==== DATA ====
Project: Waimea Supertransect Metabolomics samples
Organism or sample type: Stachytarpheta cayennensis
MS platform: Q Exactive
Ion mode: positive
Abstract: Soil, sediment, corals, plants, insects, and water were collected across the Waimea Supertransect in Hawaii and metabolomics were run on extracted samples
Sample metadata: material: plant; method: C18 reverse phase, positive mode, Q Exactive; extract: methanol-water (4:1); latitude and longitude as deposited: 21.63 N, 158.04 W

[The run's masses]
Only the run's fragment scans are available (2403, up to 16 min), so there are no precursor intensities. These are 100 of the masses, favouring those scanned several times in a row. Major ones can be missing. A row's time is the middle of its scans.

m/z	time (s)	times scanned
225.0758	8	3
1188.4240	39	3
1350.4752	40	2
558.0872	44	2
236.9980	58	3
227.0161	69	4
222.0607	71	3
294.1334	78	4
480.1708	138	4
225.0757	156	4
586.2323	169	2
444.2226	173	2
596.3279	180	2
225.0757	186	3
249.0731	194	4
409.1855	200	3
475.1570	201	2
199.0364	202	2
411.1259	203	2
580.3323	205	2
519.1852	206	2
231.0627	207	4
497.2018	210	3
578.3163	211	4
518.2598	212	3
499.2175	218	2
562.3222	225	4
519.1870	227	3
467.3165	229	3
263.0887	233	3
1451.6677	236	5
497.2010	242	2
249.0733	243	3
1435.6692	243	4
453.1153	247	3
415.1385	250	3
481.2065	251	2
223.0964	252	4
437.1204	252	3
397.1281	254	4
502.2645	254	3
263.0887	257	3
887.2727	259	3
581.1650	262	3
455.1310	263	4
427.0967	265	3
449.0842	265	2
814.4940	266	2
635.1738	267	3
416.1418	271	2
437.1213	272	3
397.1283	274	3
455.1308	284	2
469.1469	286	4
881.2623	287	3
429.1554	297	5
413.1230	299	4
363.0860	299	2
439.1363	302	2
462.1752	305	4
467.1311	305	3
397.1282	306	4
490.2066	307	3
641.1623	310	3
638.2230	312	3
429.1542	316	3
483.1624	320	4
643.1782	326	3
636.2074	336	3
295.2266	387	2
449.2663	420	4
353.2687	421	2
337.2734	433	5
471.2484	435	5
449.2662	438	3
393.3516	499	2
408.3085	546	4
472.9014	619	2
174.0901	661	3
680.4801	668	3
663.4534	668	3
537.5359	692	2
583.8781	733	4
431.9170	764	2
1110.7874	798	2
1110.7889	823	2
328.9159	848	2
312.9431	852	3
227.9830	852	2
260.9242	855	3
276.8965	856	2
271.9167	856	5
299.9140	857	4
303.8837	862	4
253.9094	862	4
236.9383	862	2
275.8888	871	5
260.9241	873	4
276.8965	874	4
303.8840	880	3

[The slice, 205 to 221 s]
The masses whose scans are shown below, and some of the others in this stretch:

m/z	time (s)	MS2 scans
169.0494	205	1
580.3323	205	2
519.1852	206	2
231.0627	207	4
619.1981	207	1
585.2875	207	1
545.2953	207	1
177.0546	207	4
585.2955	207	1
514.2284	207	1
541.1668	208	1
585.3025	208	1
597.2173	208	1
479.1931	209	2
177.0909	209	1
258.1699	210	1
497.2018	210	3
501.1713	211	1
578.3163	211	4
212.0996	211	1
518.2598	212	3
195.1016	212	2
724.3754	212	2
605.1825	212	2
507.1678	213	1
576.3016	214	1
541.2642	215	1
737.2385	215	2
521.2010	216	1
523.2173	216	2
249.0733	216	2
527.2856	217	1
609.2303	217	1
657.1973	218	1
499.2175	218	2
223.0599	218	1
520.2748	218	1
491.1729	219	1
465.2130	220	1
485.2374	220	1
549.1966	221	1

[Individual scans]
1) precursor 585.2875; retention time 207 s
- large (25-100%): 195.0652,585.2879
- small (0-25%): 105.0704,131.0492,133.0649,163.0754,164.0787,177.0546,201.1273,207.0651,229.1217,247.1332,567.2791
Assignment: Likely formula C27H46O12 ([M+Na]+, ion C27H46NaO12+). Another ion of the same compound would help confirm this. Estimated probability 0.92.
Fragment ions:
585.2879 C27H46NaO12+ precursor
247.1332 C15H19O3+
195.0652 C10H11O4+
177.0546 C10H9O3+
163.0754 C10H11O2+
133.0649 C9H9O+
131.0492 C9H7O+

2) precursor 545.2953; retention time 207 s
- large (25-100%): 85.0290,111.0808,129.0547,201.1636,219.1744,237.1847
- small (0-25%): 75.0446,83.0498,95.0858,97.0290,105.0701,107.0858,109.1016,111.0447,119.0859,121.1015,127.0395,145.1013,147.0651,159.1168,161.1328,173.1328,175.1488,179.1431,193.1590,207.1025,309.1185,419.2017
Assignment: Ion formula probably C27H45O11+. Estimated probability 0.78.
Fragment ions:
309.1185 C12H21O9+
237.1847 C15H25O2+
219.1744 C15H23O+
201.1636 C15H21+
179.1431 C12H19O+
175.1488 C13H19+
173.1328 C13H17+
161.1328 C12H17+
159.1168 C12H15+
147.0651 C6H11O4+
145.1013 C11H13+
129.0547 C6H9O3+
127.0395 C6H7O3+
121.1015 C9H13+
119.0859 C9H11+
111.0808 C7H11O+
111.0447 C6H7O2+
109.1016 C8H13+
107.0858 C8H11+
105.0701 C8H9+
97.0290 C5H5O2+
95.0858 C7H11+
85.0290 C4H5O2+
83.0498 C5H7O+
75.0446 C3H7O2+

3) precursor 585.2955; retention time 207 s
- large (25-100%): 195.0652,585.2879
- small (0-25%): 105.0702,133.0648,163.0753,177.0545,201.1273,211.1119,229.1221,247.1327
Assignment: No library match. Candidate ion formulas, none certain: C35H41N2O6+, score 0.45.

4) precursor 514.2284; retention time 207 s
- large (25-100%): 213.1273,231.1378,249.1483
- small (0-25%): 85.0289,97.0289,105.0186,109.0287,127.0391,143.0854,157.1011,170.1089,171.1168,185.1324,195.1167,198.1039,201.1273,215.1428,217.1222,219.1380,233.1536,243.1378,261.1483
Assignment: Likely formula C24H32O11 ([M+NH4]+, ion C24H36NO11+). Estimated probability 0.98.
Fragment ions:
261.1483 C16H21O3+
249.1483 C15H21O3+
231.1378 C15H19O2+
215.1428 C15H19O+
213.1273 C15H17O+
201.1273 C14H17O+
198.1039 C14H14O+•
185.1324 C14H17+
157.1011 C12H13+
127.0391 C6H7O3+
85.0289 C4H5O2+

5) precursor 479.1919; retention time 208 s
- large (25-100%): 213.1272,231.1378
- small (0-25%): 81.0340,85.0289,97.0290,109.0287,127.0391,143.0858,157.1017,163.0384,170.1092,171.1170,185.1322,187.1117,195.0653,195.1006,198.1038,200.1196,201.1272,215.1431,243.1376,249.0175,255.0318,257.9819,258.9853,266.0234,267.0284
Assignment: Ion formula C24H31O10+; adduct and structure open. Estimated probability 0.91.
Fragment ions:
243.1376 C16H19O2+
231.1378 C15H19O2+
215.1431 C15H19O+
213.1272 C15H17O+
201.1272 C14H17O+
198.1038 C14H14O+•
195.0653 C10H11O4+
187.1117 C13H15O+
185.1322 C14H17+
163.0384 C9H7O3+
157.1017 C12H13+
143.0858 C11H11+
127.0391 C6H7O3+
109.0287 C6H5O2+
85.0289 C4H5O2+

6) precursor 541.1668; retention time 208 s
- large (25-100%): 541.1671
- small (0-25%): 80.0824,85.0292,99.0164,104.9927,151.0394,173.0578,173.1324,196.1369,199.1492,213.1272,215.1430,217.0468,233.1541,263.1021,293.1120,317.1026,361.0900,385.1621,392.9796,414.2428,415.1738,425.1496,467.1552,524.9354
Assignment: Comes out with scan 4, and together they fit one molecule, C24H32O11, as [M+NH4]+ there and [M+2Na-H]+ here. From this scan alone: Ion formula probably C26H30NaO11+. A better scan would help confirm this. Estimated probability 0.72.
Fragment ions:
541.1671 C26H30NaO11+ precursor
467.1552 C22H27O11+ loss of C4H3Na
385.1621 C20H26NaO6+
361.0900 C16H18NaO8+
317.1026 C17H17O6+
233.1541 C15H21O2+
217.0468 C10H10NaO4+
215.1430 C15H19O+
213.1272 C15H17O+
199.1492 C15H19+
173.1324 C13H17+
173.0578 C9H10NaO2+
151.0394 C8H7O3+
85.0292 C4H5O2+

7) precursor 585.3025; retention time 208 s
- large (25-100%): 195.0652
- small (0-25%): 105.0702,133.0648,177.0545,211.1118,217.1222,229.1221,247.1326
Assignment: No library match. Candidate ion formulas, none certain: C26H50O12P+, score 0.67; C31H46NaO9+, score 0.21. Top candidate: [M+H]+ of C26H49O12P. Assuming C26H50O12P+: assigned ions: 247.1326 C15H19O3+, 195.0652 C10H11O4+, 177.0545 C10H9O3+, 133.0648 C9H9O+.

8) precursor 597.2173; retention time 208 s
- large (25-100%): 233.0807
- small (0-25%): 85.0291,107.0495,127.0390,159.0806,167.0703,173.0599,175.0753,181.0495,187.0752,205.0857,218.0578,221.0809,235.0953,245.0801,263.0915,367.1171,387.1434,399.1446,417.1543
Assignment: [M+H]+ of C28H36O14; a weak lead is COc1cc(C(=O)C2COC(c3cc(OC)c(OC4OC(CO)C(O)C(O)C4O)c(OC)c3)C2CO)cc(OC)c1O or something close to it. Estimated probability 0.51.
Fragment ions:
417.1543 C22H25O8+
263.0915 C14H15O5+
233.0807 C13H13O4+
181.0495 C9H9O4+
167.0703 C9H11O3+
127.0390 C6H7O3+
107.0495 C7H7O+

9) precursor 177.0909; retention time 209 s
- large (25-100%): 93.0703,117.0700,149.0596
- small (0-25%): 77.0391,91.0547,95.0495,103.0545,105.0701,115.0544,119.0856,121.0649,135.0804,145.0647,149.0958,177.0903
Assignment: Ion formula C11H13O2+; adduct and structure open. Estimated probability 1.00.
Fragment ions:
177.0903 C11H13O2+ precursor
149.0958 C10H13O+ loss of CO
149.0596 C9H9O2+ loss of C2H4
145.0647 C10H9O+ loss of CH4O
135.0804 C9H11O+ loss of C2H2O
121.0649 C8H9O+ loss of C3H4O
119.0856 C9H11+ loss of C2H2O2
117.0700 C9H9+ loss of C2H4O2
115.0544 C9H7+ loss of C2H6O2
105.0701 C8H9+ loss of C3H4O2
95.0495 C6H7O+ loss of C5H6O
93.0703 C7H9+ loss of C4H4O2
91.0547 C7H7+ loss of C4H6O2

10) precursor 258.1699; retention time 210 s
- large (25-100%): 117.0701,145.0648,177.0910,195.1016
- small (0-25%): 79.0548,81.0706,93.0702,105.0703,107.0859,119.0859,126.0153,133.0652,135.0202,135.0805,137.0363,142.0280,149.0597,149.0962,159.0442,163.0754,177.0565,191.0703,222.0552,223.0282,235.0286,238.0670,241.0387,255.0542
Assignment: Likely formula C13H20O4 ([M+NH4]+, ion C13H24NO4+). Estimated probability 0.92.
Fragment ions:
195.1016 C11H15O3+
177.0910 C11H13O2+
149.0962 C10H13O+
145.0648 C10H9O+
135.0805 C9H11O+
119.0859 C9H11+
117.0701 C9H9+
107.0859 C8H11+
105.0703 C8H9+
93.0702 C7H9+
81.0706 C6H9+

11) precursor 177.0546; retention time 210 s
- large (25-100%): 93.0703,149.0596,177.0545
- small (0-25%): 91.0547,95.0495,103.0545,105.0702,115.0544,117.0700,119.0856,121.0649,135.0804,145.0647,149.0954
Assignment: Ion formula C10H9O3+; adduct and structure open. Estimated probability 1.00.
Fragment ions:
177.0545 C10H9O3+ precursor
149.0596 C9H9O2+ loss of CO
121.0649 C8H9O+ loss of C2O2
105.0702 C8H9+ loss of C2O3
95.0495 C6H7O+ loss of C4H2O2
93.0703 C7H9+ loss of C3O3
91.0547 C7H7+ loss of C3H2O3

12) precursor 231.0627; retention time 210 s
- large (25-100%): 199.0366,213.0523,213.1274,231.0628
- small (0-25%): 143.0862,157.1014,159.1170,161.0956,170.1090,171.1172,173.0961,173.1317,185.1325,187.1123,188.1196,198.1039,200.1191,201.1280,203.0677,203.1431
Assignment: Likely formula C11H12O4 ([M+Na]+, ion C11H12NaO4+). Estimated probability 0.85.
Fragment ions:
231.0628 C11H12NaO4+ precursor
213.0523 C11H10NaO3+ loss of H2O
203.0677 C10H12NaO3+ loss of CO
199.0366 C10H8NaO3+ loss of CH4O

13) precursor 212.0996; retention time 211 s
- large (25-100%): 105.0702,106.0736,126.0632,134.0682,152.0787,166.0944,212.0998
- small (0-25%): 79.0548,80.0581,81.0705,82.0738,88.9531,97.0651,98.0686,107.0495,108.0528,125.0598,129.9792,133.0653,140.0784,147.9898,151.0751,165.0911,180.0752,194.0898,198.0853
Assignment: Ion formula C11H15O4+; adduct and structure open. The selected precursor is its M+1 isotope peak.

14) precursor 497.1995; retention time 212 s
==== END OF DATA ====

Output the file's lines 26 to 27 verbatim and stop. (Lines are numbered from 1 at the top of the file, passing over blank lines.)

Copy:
475.1570	201	2
199.0364	202	2